Cranberry Health News
In this issue:
Crisper, cooler days are upon us, and it wouldn’t be fall without cranberries. In October, we were excited to have a virtual exhibit booth at the Academy of Nutrition and Dietetics Food and Nutrition Conference and Expo™ (FNCE) where we shared the latest science on cranberries and gut health and chatted with over 900 registered dietitians (RDs).
Nostalgia was a recurring theme as RD attendees shared their *berry* favorite memories of cranberries. One attendee recalled her grandmother calling cranberries “berries of joy”. We couldn’t have said it better, as cranberries are included in so many joyful family celebrations while providing a multitude of health benefits.
In this issue, you’ll discover new ways to incorporate these “berries of joy” into your seasonal recipes, as well as the latest news on how consuming cranberries benefits gut health and increases fiber and fruit intake.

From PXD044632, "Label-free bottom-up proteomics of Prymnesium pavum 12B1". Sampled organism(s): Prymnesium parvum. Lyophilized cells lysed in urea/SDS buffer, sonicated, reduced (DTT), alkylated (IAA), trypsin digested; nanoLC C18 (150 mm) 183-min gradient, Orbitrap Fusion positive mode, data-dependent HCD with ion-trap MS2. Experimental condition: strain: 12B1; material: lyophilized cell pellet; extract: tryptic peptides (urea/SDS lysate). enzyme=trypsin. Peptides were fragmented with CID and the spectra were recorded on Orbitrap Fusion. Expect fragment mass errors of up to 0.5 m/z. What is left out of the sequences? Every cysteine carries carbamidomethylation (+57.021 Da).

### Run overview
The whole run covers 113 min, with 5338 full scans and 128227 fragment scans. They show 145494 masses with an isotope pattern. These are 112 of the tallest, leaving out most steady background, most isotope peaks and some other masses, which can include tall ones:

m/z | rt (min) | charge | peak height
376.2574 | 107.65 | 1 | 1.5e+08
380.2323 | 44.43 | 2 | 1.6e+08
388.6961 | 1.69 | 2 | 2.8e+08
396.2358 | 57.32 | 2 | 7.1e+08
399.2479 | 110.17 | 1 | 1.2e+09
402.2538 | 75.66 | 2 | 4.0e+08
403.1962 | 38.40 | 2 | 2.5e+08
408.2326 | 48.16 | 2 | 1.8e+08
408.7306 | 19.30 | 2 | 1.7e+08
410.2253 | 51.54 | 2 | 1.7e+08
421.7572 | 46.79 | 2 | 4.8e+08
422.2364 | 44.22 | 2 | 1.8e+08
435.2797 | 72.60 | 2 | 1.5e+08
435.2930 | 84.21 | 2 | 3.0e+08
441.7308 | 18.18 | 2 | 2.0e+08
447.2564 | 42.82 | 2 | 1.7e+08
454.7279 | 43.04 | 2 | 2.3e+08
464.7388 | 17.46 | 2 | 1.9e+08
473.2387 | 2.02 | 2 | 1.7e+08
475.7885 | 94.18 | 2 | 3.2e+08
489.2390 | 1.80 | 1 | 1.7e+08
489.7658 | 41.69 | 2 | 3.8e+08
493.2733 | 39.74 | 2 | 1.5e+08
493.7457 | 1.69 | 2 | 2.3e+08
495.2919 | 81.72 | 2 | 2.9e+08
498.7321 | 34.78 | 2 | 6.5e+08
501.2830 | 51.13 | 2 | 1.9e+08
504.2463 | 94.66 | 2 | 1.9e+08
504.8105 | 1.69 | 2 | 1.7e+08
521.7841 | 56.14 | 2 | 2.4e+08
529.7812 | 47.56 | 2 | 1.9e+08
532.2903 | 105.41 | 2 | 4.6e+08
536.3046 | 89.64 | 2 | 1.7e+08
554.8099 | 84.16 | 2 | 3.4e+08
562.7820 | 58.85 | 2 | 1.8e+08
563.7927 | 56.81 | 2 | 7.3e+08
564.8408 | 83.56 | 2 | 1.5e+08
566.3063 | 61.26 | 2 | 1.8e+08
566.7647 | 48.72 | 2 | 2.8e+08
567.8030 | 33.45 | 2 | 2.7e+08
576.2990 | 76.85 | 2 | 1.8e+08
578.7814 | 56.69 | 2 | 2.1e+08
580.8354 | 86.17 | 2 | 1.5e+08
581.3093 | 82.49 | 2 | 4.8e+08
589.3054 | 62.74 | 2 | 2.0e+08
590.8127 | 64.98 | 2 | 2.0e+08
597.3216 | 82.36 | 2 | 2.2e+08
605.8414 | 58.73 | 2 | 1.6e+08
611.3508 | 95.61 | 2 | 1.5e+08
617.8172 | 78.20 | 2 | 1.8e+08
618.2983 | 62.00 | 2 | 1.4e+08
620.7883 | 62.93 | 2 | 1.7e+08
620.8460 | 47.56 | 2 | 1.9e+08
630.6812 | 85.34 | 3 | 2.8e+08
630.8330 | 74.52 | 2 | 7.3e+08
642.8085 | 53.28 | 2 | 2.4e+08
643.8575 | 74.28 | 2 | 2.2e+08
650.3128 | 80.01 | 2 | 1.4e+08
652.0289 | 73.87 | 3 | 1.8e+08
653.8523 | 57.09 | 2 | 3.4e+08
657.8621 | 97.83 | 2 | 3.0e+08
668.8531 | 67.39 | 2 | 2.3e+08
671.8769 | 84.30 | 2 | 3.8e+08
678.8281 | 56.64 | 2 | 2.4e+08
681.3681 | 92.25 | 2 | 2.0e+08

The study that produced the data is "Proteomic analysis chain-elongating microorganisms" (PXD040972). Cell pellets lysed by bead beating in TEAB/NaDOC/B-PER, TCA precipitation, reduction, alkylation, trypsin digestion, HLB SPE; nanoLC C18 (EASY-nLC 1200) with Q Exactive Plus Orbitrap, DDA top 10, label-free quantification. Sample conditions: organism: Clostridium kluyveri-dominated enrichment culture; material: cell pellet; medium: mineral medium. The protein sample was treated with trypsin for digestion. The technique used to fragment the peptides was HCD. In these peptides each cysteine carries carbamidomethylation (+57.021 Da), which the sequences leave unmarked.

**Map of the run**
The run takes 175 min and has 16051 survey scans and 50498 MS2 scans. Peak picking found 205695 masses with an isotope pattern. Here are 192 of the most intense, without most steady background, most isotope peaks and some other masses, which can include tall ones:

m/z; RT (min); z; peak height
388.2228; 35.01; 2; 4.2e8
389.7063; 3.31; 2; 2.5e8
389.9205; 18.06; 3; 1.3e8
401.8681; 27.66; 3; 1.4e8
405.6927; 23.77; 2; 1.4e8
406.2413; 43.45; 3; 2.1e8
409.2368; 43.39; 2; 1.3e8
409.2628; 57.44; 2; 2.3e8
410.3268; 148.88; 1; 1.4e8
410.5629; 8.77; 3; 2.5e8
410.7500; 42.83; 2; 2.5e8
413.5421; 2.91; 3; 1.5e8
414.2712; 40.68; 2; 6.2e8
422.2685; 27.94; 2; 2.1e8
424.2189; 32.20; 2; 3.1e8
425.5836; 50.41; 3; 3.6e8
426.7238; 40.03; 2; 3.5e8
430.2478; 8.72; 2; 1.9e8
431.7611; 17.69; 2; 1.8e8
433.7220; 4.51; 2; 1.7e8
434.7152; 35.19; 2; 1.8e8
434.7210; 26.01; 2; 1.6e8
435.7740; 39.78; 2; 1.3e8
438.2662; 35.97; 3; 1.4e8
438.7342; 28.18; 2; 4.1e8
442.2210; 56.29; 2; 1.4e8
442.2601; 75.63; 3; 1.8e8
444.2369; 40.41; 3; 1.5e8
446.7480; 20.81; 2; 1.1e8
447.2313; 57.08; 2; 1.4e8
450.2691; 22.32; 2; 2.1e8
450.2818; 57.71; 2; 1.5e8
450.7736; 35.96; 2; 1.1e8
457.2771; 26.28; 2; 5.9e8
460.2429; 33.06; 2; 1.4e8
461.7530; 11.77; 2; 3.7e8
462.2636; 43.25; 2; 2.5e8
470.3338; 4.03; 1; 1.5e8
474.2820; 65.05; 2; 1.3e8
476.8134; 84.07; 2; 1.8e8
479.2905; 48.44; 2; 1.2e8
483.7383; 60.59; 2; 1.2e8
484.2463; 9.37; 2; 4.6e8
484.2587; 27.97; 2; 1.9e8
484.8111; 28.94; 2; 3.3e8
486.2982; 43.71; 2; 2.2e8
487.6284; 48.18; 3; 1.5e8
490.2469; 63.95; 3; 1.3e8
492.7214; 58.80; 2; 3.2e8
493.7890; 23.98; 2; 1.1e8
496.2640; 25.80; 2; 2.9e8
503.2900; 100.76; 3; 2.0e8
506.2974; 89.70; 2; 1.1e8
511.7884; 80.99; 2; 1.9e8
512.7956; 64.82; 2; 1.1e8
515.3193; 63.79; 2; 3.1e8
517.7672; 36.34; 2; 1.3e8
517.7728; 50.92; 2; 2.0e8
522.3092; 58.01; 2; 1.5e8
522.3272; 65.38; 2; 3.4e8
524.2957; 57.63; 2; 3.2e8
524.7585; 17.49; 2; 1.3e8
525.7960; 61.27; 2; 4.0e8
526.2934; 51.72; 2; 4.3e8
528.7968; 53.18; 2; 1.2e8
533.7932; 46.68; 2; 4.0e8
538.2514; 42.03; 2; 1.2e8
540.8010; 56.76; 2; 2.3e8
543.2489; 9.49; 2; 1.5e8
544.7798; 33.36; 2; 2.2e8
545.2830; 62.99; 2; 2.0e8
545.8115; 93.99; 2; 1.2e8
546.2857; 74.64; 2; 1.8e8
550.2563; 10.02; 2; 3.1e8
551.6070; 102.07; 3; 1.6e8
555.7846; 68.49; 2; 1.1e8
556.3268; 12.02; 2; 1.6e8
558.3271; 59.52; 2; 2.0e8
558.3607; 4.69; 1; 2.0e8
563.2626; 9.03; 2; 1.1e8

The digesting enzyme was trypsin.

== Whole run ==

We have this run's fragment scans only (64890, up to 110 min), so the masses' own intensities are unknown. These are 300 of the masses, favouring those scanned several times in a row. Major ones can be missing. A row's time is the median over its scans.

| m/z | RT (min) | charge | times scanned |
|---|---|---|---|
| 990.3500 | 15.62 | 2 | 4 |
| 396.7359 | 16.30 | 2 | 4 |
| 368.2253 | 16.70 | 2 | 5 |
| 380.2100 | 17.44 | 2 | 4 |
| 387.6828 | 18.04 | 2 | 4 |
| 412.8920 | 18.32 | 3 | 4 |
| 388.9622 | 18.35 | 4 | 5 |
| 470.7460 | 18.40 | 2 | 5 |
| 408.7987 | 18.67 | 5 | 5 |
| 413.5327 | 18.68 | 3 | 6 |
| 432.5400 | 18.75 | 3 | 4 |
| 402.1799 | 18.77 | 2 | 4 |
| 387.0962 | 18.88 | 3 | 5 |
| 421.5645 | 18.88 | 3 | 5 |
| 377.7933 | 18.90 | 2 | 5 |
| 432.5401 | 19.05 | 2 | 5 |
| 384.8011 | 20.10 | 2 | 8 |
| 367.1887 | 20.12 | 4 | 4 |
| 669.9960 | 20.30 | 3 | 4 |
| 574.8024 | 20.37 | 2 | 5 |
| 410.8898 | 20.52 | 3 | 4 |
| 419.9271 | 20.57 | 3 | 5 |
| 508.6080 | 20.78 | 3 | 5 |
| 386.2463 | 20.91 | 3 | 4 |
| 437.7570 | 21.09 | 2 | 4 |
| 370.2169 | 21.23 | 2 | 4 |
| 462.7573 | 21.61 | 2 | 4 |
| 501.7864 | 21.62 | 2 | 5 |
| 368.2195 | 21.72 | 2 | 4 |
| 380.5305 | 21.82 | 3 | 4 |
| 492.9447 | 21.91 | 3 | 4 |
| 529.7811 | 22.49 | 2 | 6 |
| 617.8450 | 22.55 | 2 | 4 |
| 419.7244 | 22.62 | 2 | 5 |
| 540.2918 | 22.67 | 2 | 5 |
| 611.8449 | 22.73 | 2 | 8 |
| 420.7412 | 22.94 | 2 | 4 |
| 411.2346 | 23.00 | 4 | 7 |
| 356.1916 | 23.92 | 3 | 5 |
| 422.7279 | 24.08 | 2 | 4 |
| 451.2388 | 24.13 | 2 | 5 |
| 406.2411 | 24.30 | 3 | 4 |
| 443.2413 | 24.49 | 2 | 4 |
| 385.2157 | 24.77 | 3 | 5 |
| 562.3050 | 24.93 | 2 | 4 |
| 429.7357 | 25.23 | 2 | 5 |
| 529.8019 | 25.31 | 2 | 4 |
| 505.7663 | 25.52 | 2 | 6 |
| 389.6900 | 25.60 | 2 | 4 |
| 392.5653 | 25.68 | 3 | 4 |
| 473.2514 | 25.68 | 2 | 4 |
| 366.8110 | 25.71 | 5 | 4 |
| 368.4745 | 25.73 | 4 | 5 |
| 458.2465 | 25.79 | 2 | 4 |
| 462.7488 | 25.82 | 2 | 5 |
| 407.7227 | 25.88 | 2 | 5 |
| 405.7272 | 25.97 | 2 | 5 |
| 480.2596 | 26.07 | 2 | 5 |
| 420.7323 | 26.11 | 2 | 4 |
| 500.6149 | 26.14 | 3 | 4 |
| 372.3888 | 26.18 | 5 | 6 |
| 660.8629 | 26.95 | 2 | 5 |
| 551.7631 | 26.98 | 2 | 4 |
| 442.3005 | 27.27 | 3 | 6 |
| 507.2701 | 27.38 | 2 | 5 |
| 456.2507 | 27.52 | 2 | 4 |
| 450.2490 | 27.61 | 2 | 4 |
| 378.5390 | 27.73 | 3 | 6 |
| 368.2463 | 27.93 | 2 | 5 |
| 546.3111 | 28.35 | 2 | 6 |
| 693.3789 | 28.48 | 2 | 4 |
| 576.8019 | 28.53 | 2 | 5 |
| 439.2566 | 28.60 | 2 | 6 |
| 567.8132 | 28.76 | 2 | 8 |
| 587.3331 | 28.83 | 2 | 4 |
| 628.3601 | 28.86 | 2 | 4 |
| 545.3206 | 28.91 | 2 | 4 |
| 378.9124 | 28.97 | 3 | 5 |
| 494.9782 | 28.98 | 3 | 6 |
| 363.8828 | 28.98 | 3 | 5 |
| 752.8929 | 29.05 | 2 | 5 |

At FNCE, over 1900 participants visited the Cranberry Institute booth, with many coming back again to take a second look around and explore our Gut Health toolbox, nostalgic recipes, health research library and more. In addition, we hosted a fascinating presentation in the Expo Theater by Dr. Amy Howell, which was attended by nearly 800 participants. Dr. Howell shared the evidence on the worldwide rates of H. pylori infection, how consuming cranberry juice containing 44 mg of proanthocyanidins (or "PACs") per 240-mL serving twice daily for eight weeks resulted in a 20% reduction in the H. pylori infection rate and evidence on combining cranberries with antibiotics for eradication of the infection. Afterwards, Dr. Howell engaged with the RDs in a live chat where she explained the research further and answered many questions.